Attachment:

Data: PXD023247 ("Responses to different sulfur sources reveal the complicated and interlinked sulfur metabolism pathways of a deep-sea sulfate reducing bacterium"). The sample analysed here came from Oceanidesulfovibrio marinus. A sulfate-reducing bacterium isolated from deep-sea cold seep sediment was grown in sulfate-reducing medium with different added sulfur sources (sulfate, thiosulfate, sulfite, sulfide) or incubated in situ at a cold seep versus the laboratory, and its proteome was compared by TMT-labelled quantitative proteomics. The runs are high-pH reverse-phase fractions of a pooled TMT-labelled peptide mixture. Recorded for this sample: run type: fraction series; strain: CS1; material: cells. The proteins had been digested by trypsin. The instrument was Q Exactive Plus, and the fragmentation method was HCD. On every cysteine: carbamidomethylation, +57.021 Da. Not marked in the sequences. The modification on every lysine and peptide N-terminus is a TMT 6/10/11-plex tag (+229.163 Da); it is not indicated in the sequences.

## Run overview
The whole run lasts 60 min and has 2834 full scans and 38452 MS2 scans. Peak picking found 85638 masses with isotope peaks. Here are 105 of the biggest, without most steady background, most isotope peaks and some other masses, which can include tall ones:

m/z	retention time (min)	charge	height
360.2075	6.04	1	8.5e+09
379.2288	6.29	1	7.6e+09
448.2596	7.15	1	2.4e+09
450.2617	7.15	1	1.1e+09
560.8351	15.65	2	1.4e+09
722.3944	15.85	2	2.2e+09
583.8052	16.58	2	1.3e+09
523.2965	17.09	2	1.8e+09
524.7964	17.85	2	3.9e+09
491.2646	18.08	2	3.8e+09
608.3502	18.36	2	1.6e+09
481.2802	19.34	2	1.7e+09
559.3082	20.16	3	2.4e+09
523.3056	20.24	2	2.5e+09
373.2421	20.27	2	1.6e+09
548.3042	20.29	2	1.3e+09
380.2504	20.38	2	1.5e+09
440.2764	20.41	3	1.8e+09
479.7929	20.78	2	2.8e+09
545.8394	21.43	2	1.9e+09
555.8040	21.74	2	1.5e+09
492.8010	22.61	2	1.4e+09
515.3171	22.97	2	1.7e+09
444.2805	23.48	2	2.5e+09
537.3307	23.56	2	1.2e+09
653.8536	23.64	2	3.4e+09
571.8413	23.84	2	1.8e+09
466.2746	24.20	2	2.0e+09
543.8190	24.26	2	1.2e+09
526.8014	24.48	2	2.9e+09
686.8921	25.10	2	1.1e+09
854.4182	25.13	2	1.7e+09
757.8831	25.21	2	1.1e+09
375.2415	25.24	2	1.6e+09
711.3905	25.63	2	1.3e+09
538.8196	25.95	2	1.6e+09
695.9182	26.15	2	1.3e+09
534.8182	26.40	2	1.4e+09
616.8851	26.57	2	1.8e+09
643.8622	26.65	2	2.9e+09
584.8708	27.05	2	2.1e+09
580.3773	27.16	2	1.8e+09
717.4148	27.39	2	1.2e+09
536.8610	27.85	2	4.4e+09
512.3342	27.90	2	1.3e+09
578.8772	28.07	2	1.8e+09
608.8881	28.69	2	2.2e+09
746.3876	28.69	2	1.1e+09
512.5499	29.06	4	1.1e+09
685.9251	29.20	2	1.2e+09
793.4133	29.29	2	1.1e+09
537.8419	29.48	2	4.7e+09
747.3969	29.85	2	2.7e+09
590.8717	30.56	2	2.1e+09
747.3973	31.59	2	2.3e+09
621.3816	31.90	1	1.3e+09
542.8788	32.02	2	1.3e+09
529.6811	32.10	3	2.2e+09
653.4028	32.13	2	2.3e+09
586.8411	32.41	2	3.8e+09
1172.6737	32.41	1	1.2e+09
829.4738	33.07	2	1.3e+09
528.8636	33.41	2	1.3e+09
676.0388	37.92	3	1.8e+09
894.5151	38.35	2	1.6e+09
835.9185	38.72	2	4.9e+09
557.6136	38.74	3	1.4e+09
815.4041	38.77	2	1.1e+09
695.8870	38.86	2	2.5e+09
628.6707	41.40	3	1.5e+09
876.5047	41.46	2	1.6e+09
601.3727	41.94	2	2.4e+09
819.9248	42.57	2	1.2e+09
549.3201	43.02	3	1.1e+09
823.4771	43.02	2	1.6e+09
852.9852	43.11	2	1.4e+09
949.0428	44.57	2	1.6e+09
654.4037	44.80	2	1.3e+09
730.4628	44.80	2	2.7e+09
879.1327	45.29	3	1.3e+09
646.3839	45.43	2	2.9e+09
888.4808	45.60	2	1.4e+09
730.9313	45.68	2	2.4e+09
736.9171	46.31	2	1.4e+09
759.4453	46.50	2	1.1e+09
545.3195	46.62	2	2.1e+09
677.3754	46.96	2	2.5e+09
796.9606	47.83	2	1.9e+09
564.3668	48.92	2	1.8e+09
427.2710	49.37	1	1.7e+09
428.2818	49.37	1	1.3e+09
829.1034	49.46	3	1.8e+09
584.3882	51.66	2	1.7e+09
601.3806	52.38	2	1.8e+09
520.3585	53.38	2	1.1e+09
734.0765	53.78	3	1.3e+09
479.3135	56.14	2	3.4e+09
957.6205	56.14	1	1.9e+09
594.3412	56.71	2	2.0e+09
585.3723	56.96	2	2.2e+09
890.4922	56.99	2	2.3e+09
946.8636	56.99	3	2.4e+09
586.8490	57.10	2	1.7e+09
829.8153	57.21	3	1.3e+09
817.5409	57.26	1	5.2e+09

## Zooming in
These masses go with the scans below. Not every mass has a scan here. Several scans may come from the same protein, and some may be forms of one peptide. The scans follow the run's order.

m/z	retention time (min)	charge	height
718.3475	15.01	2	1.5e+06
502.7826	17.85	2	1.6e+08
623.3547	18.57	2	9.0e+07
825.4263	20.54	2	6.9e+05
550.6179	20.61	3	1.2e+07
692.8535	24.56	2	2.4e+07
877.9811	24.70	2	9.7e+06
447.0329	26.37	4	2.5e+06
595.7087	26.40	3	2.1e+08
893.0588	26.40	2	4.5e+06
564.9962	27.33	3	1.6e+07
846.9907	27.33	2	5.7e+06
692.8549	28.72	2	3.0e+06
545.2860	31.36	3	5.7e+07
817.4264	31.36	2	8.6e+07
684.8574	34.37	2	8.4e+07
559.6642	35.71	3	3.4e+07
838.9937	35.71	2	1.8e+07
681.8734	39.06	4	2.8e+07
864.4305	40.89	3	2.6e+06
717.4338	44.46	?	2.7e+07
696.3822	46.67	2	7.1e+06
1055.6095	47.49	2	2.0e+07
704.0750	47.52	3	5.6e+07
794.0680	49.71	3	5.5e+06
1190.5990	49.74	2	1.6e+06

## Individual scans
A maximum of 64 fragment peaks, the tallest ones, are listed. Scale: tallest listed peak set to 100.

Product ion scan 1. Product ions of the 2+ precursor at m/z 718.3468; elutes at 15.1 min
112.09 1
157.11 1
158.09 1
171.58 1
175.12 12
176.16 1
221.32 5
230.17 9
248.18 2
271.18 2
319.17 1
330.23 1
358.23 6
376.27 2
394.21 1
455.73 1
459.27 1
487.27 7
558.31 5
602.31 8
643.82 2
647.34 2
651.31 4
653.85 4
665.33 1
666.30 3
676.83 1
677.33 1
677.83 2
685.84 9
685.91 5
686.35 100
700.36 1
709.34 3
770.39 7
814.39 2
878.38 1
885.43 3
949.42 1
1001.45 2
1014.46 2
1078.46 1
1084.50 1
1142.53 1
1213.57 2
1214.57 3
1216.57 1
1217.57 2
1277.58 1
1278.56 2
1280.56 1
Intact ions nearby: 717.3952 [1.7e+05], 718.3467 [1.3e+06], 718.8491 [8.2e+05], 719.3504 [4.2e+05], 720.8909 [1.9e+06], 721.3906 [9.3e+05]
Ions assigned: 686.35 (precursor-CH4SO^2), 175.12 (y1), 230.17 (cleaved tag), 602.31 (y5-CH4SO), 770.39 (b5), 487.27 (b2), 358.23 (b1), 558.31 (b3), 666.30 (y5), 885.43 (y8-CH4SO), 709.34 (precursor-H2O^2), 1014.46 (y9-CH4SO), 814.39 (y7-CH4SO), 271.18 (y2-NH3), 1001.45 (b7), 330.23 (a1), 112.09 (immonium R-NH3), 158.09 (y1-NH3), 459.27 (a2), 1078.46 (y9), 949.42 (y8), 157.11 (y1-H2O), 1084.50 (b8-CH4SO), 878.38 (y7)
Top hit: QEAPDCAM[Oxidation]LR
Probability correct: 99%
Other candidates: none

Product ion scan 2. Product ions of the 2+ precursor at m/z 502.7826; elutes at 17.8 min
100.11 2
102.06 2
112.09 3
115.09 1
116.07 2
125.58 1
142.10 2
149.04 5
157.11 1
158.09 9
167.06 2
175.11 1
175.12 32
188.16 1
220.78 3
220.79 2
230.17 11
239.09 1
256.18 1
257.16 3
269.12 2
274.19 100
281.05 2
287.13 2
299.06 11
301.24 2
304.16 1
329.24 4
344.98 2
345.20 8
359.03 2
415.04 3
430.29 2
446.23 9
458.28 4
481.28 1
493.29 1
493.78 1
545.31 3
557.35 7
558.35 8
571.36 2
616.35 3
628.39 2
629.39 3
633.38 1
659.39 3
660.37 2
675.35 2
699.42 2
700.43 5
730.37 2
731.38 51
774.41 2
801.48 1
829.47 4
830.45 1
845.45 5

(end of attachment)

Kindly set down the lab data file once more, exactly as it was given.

Data: PXD023247 ("Responses to different sulfur sources reveal the complicated and interlinked sulfur metabolism pathways of a deep-sea sulfate reducing bacterium"). The sample analysed here came from Oceanidesulfovibrio marinus. A sulfate-reducing bacterium isolated from deep-sea cold seep sediment was grown in sulfate-reducing medium with different added sulfur sources (sulfate, thiosulfate, sulfite, sulfide) or incubated in situ at a cold seep versus the laboratory, and its proteome was compared by TMT-labelled quantitative proteomics. The runs are high-pH reverse-phase fractions of a pooled TMT-labelled peptide mixture. Recorded for this sample: run type: fraction series; strain: CS1; material: cells. The proteins had been digested by trypsin. The instrument was Q Exactive Plus, and the fragmentation method was HCD. On every cysteine: carbamidomethylation, +57.021 Da. Not marked in the sequences. The modification on every lysine and peptide N-terminus is a TMT 6/10/11-plex tag (+229.163 Da); it is not indicated in the sequences.

## Run overview
The whole run lasts 60 min and has 2834 full scans and 38452 MS2 scans. Peak picking found 85638 masses with isotope peaks. Here are 105 of the biggest, without most steady background, most isotope peaks and some other masses, which can include tall ones:

m/z	retention time (min)	charge	height
360.2075	6.04	1	8.5e+09
379.2288	6.29	1	7.6e+09
448.2596	7.15	1	2.4e+09
450.2617	7.15	1	1.1e+09
560.8351	15.65	2	1.4e+09
722.3944	15.85	2	2.2e+09
583.8052	16.58	2	1.3e+09
523.2965	17.09	2	1.8e+09
524.7964	17.85	2	3.9e+09
491.2646	18.08	2	3.8e+09
608.3502	18.36	2	1.6e+09
481.2802	19.34	2	1.7e+09
559.3082	20.16	3	2.4e+09
523.3056	20.24	2	2.5e+09
373.2421	20.27	2	1.6e+09
548.3042	20.29	2	1.3e+09
380.2504	20.38	2	1.5e+09
440.2764	20.41	3	1.8e+09
479.7929	20.78	2	2.8e+09
545.8394	21.43	2	1.9e+09
555.8040	21.74	2	1.5e+09
492.8010	22.61	2	1.4e+09
515.3171	22.97	2	1.7e+09
444.2805	23.48	2	2.5e+09
537.3307	23.56	2	1.2e+09
653.8536	23.64	2	3.4e+09
571.8413	23.84	2	1.8e+09
466.2746	24.20	2	2.0e+09
543.8190	24.26	2	1.2e+09
526.8014	24.48	2	2.9e+09
686.8921	25.10	2	1.1e+09
854.4182	25.13	2	1.7e+09
757.8831	25.21	2	1.1e+09
375.2415	25.24	2	1.6e+09
711.3905	25.63	2	1.3e+09
538.8196	25.95	2	1.6e+09
695.9182	26.15	2	1.3e+09
534.8182	26.40	2	1.4e+09
616.8851	26.57	2	1.8e+09
643.8622	26.65	2	2.9e+09
584.8708	27.05	2	2.1e+09
580.3773	27.16	2	1.8e+09
717.4148	27.39	2	1.2e+09
536.8610	27.85	2	4.4e+09
512.3342	27.90	2	1.3e+09
578.8772	28.07	2	1.8e+09
608.8881	28.69	2	2.2e+09
746.3876	28.69	2	1.1e+09
512.5499	29.06	4	1.1e+09
685.9251	29.20	2	1.2e+09
793.4133	29.29	2	1.1e+09
537.8419	29.48	2	4.7e+09
747.3969	29.85	2	2.7e+09
590.8717	30.56	2	2.1e+09
747.3973	31.59	2	2.3e+09
621.3816	31.90	1	1.3e+09
542.8788	32.02	2	1.3e+09
529.6811	32.10	3	2.2e+09
653.4028	32.13	2	2.3e+09
586.8411	32.41	2	3.8e+09
1172.6737	32.41	1	1.2e+09
829.4738	33.07	2	1.3e+09
528.8636	33.41	2	1.3e+09
676.0388	37.92	3	1.8e+09
894.5151	38.35	2	1.6e+09
835.9185	38.72	2	4.9e+09
557.6136	38.74	3	1.4e+09
815.4041	38.77	2	1.1e+09
695.8870	38.86	2	2.5e+09
628.6707	41.40	3	1.5e+09
876.5047	41.46	2	1.6e+09
601.3727	41.94	2	2.4e+09
819.9248	42.57	2	1.2e+09
549.3201	43.02	3	1.1e+09
823.4771	43.02	2	1.6e+09
852.9852	43.11	2	1.4e+09
949.0428	44.57	2	1.6e+09
654.4037	44.80	2	1.3e+09
730.4628	44.80	2	2.7e+09
879.1327	45.29	3	1.3e+09
646.3839	45.43	2	2.9e+09
888.4808	45.60	2	1.4e+09
730.9313	45.68	2	2.4e+09
736.9171	46.31	2	1.4e+09
759.4453	46.50	2	1.1e+09
545.3195	46.62	2	2.1e+09
677.3754	46.96	2	2.5e+09
796.9606	47.83	2	1.9e+09
564.3668	48.92	2	1.8e+09
427.2710	49.37	1	1.7e+09
428.2818	49.37	1	1.3e+09
829.1034	49.46	3	1.8e+09
584.3882	51.66	2	1.7e+09
601.3806	52.38	2	1.8e+09
520.3585	53.38	2	1.1e+09
734.0765	53.78	3	1.3e+09
479.3135	56.14	2	3.4e+09
957.6205	56.14	1	1.9e+09
594.3412	56.71	2	2.0e+09
585.3723	56.96	2	2.2e+09
890.4922	56.99	2	2.3e+09
946.8636	56.99	3	2.4e+09
586.8490	57.10	2	1.7e+09
829.8153	57.21	3	1.3e+09
817.5409	57.26	1	5.2e+09

## Zooming in
These masses go with the scans below. Not every mass has a scan here. Several scans may come from the same protein, and some may be forms of one peptide. The scans follow the run's order.

m/z	retention time (min)	charge	height
718.3475	15.01	2	1.5e+06
502.7826	17.85	2	1.6e+08
623.3547	18.57	2	9.0e+07
825.4263	20.54	2	6.9e+05
550.6179	20.61	3	1.2e+07
692.8535	24.56	2	2.4e+07
877.9811	24.70	2	9.7e+06
447.0329	26.37	4	2.5e+06
595.7087	26.40	3	2.1e+08
893.0588	26.40	2	4.5e+06
564.9962	27.33	3	1.6e+07
846.9907	27.33	2	5.7e+06
692.8549	28.72	2	3.0e+06
545.2860	31.36	3	5.7e+07
817.4264	31.36	2	8.6e+07
684.8574	34.37	2	8.4e+07
559.6642	35.71	3	3.4e+07
838.9937	35.71	2	1.8e+07
681.8734	39.06	4	2.8e+07
864.4305	40.89	3	2.6e+06
717.4338	44.46	?	2.7e+07
696.3822	46.67	2	7.1e+06
1055.6095	47.49	2	2.0e+07
704.0750	47.52	3	5.6e+07
794.0680	49.71	3	5.5e+06
1190.5990	49.74	2	1.6e+06

## Individual scans
A maximum of 64 fragment peaks, the tallest ones, are listed. Scale: tallest listed peak set to 100.

Product ion scan 1. Product ions of the 2+ precursor at m/z 718.3468; elutes at 15.1 min
112.09 1
157.11 1
158.09 1
171.58 1
175.12 12
176.16 1
221.32 5
230.17 9
248.18 2
271.18 2
319.17 1
330.23 1
358.23 6
376.27 2
394.21 1
455.73 1
459.27 1
487.27 7
558.31 5
602.31 8
643.82 2
647.34 2
651.31 4
653.85 4
665.33 1
666.30 3
676.83 1
677.33 1
677.83 2
685.84 9
685.91 5
686.35 100
700.36 1
709.34 3
770.39 7
814.39 2
878.38 1
885.43 3
949.42 1
1001.45 2
1014.46 2
1078.46 1
1084.50 1
1142.53 1
1213.57 2
1214.57 3
1216.57 1
1217.57 2
1277.58 1
1278.56 2
1280.56 1
Intact ions nearby: 717.3952 [1.7e+05], 718.3467 [1.3e+06], 718.8491 [8.2e+05], 719.3504 [4.2e+05], 720.8909 [1.9e+06], 721.3906 [9.3e+05]
Ions assigned: 686.35 (precursor-CH4SO^2), 175.12 (y1), 230.17 (cleaved tag), 602.31 (y5-CH4SO), 770.39 (b5), 487.27 (b2), 358.23 (b1), 558.31 (b3), 666.30 (y5), 885.43 (y8-CH4SO), 709.34 (precursor-H2O^2), 1014.46 (y9-CH4SO), 814.39 (y7-CH4SO), 271.18 (y2-NH3), 1001.45 (b7), 330.23 (a1), 112.09 (immonium R-NH3), 158.09 (y1-NH3), 459.27 (a2), 1078.46 (y9), 949.42 (y8), 157.11 (y1-H2O), 1084.50 (b8-CH4SO), 878.38 (y7)
Top hit: QEAPDCAM[Oxidation]LR
Probability correct: 99%
Other candidates: none

Product ion scan 2. Product ions of the 2+ precursor at m/z 502.7826; elutes at 17.8 min
100.11 2
102.06 2
112.09 3
115.09 1
116.07 2
125.58 1
142.10 2
149.04 5
157.11 1
158.09 9
167.06 2
175.11 1
175.12 32
188.16 1
220.78 3
220.79 2
230.17 11
239.09 1
256.18 1
257.16 3
269.12 2
274.19 100
281.05 2
287.13 2
299.06 11
301.24 2
304.16 1
329.24 4
344.98 2
345.20 8
359.03 2
415.04 3
430.29 2
446.23 9
458.28 4
481.28 1
493.29 1
493.78 1
545.31 3
557.35 7
558.35 8
571.36 2
616.35 3
628.39 2
629.39 3
633.38 1
659.39 3
660.37 2
675.35 2
699.42 2
700.43 5
730.37 2
731.38 51
774.41 2
801.48 1
829.47 4
830.45 1
845.45 5